Take the 2-minute tour ×
Mathematica Stack Exchange is a question and answer site for users of Mathematica. It's 100% free, no registration required.

Given a directed acyclic graph, I want to remove all the edges $v_i \rightarrow v_j$ if $v_j$ is reachable from $v_i$ by some other path. Given the rich set of graph algorithms in Mathematica, what is the best way to achive this?

The background of the problem is this. I have a list of jobs and their dependencies, e.g., $a \rightarrow b$ means job $b$ can start only when job $a$ finishes. A list $\{a \rightarrow b, b \rightarrow c, a \rightarrow c\}$ is redundant because $a \rightarrow c$ is implied. I want to reduce the dependencies to a bare minimum.

share|improve this question
    
Algorithms I've looked at: minimum spanning tree, edge/vertex cover, shortest paths. But they are not what I'm looking for. –  asterix314 Oct 8 '13 at 6:21
1  
Including working code and showing what you already tried and what your input/output should look like will improve your chances to get an answer and make this question more useful for future visitors. At the moment there is about no Mathematica reference, too. –  Yves Klett Oct 8 '13 at 6:34
    
The solutions people have contributed are all of the "roll your own" type. It's a pity the rich set of graph algorithms in Mathematica are left unutilized for this question while we start from scratch. –  asterix314 Oct 10 '13 at 15:42
add comment

3 Answers

I do not have experience with graphs and built-in functions related to them, but maybe something based on fact that the following is a Tautology:

$(a\Rightarrow b)\land (b\Rightarrow c)\Rightarrow (a\Rightarrow c)$

 And[Implies[a, b], Implies[b, c]]~Implies~Implies[a, c] // Simplify
True

Edit I've added temporary replacement for 1 and 0 which can cause a problems since they are interpreted by Simplify as True and False. More there: Simplify assumes..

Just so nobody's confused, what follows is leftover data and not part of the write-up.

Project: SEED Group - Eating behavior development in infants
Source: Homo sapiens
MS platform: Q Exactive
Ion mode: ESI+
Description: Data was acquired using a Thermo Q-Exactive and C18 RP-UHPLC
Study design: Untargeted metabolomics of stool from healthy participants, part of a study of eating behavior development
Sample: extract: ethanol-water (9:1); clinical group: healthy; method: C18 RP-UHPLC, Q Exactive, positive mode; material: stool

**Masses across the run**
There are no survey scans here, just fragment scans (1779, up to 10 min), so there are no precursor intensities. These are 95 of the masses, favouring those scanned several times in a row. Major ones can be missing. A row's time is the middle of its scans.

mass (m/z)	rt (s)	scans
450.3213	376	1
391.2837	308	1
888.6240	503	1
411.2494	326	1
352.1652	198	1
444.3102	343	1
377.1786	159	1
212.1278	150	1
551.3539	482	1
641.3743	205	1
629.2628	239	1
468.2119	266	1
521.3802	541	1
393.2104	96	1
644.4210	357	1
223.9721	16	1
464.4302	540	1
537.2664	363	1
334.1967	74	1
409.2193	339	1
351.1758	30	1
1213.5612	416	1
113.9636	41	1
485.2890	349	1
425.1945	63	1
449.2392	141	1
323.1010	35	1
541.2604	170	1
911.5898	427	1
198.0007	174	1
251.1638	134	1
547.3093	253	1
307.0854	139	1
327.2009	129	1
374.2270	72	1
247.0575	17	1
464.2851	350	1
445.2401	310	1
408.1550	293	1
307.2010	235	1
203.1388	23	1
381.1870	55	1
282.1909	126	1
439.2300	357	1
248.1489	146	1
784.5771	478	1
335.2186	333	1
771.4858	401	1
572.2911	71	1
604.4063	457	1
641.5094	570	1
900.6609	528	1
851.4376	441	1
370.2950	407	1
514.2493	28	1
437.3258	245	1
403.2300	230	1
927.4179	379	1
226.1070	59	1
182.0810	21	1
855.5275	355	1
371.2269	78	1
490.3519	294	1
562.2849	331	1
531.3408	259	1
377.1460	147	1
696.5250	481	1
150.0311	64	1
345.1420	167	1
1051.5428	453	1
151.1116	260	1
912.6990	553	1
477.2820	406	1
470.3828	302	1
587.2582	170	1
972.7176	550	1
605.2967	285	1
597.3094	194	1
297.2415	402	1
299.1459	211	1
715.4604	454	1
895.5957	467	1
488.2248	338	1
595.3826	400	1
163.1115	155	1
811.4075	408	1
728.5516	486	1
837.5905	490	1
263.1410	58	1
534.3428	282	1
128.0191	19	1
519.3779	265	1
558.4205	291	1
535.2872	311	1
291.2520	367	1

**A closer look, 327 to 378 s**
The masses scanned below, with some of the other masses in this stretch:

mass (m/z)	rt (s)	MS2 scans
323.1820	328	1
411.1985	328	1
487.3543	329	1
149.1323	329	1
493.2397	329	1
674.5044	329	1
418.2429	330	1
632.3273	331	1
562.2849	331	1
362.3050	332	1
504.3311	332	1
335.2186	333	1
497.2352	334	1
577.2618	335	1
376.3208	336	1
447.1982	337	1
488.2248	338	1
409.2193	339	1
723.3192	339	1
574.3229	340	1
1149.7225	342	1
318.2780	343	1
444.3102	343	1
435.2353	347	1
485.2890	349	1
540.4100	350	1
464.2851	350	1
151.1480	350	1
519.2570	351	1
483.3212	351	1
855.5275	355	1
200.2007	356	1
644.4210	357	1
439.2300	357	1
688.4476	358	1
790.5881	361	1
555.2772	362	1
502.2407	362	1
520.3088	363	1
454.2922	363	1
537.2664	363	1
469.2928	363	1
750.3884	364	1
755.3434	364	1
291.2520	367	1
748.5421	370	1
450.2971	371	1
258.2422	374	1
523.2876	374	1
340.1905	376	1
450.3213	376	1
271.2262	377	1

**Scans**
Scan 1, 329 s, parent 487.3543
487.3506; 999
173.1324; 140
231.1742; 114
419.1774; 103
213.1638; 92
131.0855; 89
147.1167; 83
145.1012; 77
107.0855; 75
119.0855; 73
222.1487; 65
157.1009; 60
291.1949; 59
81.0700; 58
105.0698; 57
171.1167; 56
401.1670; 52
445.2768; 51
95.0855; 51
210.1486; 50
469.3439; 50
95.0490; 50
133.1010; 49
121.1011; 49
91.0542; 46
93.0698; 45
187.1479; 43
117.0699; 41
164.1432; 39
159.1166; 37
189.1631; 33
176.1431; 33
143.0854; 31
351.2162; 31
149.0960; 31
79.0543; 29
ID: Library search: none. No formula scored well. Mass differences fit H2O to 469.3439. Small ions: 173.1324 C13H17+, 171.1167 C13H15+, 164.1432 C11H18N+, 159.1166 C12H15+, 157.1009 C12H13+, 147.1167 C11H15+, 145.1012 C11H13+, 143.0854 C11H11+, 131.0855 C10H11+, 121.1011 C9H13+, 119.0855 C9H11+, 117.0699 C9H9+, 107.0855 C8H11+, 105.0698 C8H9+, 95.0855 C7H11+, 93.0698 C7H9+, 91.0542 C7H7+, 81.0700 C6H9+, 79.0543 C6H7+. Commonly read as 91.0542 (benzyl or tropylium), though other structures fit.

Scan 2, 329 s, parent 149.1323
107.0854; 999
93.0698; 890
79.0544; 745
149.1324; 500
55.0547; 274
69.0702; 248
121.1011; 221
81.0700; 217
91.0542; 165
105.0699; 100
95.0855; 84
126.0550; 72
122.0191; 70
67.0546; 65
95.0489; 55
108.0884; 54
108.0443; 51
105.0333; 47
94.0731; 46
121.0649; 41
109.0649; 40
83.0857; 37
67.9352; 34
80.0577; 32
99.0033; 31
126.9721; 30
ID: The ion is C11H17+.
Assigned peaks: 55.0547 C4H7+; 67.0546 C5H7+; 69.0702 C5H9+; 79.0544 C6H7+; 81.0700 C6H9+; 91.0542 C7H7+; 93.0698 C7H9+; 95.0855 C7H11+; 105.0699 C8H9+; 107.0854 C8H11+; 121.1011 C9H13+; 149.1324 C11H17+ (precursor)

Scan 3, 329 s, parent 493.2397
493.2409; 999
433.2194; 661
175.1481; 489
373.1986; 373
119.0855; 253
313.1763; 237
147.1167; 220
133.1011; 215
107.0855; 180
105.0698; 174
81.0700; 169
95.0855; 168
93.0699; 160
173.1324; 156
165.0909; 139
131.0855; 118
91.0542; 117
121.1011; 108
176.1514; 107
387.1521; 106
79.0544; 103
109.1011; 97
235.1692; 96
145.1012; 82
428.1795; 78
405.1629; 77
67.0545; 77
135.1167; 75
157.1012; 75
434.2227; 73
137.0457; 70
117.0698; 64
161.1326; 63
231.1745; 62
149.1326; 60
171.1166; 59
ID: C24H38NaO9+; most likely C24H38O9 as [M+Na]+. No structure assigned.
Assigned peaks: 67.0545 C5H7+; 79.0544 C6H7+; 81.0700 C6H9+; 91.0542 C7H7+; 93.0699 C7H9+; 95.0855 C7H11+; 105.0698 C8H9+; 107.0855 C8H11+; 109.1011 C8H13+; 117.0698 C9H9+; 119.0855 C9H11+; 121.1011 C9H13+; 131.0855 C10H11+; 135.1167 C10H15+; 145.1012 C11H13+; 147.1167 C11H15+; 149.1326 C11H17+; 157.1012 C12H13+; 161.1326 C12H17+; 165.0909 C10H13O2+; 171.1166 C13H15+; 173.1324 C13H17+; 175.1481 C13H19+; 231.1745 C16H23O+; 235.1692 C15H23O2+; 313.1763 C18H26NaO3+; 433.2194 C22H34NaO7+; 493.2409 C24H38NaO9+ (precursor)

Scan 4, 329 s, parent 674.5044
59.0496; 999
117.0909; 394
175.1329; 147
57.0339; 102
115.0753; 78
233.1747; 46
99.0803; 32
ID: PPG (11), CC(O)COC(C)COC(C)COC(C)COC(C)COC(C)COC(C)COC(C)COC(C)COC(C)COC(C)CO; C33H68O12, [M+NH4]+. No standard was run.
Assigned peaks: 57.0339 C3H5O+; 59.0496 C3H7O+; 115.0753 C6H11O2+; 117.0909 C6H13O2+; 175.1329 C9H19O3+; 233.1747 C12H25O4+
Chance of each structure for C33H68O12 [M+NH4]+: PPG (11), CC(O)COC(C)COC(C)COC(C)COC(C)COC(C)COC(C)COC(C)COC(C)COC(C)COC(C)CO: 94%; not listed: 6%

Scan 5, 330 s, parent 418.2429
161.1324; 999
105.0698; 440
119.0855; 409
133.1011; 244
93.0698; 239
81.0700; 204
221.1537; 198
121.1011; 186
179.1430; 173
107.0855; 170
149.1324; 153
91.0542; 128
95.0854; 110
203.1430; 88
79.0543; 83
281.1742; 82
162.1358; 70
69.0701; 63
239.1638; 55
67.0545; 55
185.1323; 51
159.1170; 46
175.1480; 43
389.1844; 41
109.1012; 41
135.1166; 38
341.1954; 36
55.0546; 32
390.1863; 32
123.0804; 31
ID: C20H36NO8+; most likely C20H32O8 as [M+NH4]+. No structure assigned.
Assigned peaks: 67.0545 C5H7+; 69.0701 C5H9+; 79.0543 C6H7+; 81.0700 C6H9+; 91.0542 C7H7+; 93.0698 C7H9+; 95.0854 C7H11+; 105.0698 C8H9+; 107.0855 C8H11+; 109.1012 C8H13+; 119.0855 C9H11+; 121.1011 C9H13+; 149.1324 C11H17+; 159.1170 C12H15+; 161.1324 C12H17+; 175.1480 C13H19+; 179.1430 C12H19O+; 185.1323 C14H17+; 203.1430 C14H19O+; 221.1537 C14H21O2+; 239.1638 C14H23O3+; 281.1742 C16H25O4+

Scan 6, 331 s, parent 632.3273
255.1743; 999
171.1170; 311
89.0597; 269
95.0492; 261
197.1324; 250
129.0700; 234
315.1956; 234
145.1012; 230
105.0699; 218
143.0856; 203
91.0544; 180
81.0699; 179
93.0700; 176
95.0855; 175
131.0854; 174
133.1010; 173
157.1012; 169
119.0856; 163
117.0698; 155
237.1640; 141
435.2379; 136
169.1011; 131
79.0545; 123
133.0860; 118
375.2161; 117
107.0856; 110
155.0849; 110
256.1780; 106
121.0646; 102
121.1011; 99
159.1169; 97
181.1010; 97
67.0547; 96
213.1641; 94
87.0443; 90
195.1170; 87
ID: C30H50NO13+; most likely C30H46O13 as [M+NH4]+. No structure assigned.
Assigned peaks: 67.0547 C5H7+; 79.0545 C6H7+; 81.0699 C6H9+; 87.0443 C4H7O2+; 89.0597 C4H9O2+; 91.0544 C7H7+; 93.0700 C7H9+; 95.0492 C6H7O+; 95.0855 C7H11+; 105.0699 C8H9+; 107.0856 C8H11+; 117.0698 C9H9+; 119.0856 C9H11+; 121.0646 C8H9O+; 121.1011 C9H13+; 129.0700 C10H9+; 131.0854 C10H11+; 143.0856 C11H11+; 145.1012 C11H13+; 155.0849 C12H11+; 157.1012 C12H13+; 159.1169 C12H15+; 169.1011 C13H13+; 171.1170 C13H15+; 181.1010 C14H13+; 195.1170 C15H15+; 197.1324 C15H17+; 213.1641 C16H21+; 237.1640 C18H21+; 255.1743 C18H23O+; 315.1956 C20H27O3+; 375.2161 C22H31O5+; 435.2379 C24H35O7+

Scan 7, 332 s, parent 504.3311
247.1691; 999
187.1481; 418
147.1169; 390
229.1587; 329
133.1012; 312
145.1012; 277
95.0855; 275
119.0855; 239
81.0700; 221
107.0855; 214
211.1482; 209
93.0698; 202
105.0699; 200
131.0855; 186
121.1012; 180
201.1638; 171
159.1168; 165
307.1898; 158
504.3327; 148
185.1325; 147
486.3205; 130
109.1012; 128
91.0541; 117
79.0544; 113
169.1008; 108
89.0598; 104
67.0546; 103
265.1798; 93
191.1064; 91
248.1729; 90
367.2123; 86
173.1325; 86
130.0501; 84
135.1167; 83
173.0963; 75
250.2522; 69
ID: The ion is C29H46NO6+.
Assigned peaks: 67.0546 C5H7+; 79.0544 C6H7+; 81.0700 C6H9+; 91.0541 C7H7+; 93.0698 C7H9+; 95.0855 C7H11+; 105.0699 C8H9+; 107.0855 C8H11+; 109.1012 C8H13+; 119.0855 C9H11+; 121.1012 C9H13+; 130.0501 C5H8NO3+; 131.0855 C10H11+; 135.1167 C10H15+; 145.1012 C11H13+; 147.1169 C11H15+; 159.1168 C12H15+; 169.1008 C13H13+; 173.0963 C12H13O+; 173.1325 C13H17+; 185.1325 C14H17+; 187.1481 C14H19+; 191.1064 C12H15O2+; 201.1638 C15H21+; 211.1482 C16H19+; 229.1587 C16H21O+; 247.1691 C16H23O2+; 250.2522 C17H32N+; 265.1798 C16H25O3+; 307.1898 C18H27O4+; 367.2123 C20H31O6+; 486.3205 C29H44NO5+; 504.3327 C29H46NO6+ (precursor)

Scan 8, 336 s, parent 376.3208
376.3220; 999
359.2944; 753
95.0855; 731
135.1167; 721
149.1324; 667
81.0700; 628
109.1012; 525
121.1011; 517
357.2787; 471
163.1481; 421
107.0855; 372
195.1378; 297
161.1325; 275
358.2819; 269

list = {DirectedEdge[a, b], DirectedEdge[b, c], DirectedEdge[a, c]}; 

reduce[list_] := Module[{a, b}, With[{impl = Implies @@@ list /. {1 -> a, 0 -> b}},
     DirectedEdge @@@ MapIndexed[
                         If[TrueQ @ Simplify @ Implies[And @@ Drop[impl, #2], #1], 
                            Unevaluated[Sequence[]], #1] &
                         , impl]
                       ] /. {a -> 1, b -> 0}]

reduce[list]
{DirectedEdge[a, b], DirectedEdge[b, c]}

Edit by m_goldberg

I think it is is worth looking at some graphs a little more complex than the one the OP mentioned, both before and after reduce is applied to them.

dag2 = DirectedEdge @@@ {{a, b}, {b, c}, {a, c}, {e, b}, {e, c}};
dag3 = DirectedEdge @@@ {{a, b}, {b, c}, {a, c}, {e, b}, {e, c}, {e, f}, {f, c}};
dag4 = DirectedEdge @@@ {{2, 1}, {3, 1}, {3, 2}, {4, 1}, {4, 2}, {4, 3}, {5, 1}, 
                         {5, 2}, {5, 3}, {5, 4}}; (*István's example*)


dags = {#, reduce[#]} & /@ {dag2, dag3, dag4}
gridData = Prepend[
             Map[Graph[#, VertexLabels -> "Name", GraphLayout -> "SpringEmbedding"] &,
                 dags, {2}], 
             {"Before", "After"}];
Grid[gridData, Frame -> All]

enter image description here

share|improve this answer
    
I think it does work well. I had to do some testing with a couple of more interesting data sets to convince myself of it. Since I had the test notebook at hand, I thought why not post the tests as an illustration of the method? –  m_goldberg Oct 8 '13 at 9:01
    
@m_goldberg good idea, feel free to edit it whenever you want. –  Kuba Oct 8 '13 at 9:08
1  
Thanks Kuba for the clever idea of reformulating the problem using the language of logic. Along the same lines I got the following: reduce2[list_] := With[{impl = And @@ (list /. DirectedEdge -> Implies)}, List @@ BooleanMinimize[impl, "CNF"] /. {! a_ || b_ :> DirectedEdge[a, b], b_ || ! a_ :> DirectedEdge[a, b]}] –  asterix314 Oct 8 '13 at 9:13
    
I was actually looking for graph-specific algorithms. This detour to the logic method is very refreshing indeed. But there must be a graph algorithm to it, too? –  asterix314 Oct 8 '13 at 9:21
1  
@asterix314 I'm glad you find it useful. To make it even more compact you can write Implies @@@ list instead of list /. DirectedEdge->Implies. I used this because I'm not experienced with Graphs. So maybe better hold on with an accept to not discourage others in finding quicker way :) –  Kuba Oct 8 '13 at 9:23
add comment
up vote 5 down vote accepted